By Kristin George Bagdanov
My father took me to the shed
Sunday afternoons to fix piecemeal
wood into frames for selling.
He didn’t talk unless
something displeased him,
like when I tripped over the scrap pile
and sent the bag of nails flying.
Then he would open his mouth
and shut his hand. He’d pound me
like a fence post, say he’d fix
that posture if it was the last thing.
On quiet days we worked
in separate ends of the shed,
sanding and squaring as light built
and collapsed around us
until the dark air finally came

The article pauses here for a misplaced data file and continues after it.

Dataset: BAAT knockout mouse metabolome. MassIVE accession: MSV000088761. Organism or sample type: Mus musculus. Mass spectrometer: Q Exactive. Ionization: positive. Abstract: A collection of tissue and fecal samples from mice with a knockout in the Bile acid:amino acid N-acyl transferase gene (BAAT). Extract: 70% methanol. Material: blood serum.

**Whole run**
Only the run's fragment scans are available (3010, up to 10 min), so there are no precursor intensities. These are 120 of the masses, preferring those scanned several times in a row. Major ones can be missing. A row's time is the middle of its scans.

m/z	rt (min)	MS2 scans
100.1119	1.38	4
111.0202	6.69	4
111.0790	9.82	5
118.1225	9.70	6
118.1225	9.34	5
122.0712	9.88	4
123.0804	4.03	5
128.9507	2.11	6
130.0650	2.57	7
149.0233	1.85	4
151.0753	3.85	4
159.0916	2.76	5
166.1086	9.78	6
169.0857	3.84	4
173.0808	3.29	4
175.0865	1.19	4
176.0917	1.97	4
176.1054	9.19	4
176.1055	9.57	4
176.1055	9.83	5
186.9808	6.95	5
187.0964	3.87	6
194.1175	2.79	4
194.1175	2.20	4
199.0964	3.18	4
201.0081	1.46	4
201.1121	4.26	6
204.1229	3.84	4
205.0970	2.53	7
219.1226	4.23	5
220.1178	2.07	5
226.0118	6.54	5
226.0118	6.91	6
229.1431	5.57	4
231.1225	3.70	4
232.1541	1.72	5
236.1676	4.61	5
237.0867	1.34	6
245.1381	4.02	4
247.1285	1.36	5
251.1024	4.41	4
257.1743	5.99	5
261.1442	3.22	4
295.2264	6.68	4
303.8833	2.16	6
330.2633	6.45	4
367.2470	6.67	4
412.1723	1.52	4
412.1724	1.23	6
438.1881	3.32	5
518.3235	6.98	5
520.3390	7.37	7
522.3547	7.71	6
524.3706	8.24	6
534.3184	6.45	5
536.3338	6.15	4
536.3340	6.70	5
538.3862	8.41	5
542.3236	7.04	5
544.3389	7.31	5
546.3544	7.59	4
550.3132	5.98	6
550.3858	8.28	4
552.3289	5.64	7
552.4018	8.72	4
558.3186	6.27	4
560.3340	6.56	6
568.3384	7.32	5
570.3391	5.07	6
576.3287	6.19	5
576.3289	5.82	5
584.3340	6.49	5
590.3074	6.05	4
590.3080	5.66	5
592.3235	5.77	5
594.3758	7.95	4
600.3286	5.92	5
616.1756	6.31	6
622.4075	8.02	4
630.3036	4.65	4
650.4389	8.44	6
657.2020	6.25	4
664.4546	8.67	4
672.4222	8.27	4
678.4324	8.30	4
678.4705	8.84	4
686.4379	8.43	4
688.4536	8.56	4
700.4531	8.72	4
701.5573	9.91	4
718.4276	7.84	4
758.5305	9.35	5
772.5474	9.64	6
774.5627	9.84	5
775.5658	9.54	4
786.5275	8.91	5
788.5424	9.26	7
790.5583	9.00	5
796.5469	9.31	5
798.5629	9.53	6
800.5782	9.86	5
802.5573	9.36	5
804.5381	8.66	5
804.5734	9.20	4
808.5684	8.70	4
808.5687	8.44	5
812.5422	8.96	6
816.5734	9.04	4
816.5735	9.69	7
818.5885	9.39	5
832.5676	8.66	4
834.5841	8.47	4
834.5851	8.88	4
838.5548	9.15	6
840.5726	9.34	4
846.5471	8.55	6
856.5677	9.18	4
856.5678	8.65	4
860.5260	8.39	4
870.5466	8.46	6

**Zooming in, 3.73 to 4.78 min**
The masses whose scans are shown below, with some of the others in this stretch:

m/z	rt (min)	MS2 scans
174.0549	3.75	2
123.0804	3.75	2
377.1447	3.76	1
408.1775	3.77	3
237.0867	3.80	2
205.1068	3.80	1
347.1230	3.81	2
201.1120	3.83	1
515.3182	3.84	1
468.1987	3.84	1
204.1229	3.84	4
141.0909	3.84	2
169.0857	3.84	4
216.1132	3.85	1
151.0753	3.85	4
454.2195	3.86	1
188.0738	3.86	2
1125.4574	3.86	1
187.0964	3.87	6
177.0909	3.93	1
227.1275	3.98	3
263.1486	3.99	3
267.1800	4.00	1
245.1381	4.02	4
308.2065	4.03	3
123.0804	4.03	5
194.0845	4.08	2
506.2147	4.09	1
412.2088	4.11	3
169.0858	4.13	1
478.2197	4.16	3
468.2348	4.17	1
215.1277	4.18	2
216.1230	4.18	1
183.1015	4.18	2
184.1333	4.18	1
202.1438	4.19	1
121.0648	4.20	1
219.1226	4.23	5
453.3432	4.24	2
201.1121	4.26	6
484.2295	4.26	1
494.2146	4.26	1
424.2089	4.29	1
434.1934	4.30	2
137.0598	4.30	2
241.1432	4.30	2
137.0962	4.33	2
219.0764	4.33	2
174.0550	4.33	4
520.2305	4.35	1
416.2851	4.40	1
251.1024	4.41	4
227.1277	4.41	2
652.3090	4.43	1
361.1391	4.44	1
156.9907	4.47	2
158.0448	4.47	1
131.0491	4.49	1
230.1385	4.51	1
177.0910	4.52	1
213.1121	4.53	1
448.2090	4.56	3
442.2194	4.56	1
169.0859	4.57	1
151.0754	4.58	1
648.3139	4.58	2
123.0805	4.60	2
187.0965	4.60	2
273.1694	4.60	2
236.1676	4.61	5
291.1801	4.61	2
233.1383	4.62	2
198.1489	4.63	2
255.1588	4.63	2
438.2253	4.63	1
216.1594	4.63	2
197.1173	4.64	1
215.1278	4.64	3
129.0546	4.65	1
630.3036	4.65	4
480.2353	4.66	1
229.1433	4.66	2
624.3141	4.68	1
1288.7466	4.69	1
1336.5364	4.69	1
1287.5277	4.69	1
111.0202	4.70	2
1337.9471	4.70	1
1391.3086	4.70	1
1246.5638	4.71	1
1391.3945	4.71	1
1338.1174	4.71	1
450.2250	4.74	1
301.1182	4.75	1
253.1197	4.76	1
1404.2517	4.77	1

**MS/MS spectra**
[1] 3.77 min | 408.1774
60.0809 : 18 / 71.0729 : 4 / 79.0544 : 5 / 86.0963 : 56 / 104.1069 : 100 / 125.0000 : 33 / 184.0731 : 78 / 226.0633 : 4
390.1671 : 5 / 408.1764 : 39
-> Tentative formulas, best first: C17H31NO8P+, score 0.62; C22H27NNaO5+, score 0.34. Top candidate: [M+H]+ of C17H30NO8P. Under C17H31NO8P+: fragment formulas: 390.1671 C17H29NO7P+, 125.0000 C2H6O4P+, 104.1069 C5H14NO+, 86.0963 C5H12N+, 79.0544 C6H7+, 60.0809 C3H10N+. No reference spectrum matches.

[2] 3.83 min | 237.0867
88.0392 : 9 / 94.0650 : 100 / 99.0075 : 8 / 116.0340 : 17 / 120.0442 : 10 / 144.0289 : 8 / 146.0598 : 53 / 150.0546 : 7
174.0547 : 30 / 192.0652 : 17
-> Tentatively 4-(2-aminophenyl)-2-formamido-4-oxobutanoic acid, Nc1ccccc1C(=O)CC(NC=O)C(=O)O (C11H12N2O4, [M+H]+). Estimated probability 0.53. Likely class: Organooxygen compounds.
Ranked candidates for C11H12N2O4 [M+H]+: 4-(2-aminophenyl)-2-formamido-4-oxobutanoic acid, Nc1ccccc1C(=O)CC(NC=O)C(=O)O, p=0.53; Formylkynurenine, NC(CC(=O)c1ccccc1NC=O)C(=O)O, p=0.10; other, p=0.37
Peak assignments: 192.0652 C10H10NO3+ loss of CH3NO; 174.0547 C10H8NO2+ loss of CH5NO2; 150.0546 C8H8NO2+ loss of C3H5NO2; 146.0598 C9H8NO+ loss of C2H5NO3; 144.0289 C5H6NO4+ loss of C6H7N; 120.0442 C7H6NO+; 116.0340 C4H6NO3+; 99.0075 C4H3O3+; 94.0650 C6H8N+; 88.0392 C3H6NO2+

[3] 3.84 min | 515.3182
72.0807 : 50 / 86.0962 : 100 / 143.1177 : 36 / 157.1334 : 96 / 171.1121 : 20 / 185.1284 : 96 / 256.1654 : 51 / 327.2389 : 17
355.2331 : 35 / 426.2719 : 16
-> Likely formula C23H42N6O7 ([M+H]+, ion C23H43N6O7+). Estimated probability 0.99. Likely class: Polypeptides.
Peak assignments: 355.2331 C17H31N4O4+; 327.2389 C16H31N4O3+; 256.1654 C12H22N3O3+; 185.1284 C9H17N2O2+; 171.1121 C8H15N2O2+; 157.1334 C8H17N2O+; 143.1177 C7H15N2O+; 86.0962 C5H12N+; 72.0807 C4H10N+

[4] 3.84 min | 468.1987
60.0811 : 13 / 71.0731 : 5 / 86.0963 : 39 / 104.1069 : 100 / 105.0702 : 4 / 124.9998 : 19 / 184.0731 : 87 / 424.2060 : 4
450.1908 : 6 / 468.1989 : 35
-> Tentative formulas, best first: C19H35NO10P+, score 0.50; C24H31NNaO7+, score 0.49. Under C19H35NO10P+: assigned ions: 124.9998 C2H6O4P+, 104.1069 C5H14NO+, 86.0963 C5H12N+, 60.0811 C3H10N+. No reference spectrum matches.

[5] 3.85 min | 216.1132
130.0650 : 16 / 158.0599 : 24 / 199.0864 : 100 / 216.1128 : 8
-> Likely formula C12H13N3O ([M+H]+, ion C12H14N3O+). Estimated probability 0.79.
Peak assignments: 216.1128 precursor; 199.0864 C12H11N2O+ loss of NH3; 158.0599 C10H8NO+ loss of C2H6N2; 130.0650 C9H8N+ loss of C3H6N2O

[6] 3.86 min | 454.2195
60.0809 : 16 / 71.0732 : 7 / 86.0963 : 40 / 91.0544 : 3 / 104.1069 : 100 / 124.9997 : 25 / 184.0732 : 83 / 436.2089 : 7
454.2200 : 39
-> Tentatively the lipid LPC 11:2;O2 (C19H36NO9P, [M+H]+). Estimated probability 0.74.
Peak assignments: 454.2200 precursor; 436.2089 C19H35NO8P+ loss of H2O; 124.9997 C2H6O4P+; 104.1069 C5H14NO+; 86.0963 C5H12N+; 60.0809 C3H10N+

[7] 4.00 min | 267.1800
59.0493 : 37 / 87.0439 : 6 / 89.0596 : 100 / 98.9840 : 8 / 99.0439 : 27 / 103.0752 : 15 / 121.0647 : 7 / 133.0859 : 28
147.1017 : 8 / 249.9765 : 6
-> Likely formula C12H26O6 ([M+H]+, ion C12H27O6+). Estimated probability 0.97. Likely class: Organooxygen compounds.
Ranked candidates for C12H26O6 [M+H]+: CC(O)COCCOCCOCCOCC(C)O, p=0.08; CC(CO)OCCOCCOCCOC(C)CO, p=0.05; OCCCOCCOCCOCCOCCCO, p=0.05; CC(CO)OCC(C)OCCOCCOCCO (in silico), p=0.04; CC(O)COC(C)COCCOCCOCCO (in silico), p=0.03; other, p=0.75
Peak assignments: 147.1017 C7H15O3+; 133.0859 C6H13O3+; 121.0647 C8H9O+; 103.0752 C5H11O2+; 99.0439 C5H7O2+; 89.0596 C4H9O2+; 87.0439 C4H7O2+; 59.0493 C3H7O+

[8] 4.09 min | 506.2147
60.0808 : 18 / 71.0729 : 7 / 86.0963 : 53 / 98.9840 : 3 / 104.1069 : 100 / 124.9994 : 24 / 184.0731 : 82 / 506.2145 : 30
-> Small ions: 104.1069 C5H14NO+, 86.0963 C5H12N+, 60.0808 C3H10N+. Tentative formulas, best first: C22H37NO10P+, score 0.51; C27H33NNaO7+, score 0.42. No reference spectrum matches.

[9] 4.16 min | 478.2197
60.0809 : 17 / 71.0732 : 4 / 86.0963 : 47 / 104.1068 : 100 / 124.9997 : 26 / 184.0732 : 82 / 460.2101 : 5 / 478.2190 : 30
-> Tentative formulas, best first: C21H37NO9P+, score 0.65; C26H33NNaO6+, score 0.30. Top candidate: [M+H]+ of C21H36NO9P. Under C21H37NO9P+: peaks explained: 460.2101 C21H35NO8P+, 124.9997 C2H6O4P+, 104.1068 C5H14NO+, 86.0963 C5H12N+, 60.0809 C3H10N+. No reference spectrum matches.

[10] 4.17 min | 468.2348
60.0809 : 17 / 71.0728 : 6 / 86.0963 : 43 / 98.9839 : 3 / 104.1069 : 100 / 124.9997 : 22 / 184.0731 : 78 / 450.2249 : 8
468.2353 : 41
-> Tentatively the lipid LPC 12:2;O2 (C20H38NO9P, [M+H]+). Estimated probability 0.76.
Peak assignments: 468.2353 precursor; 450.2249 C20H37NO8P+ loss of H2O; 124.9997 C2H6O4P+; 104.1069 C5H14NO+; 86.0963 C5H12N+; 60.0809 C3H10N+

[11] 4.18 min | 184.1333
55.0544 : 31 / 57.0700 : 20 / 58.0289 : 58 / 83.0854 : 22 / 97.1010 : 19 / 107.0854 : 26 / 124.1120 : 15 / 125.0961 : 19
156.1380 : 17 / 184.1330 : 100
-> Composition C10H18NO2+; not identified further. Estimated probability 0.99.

inside. Then father would twist his head
until just the corner of his cobalt eye
met mine and bark for the lantern.
And some days he would strike
the match himself, hovering over
wick until he felt flame lick
through fifty years calloused on his palm.
On those days he would turn
his face and mutter at me,
and I would stand beside him
and I would hold the light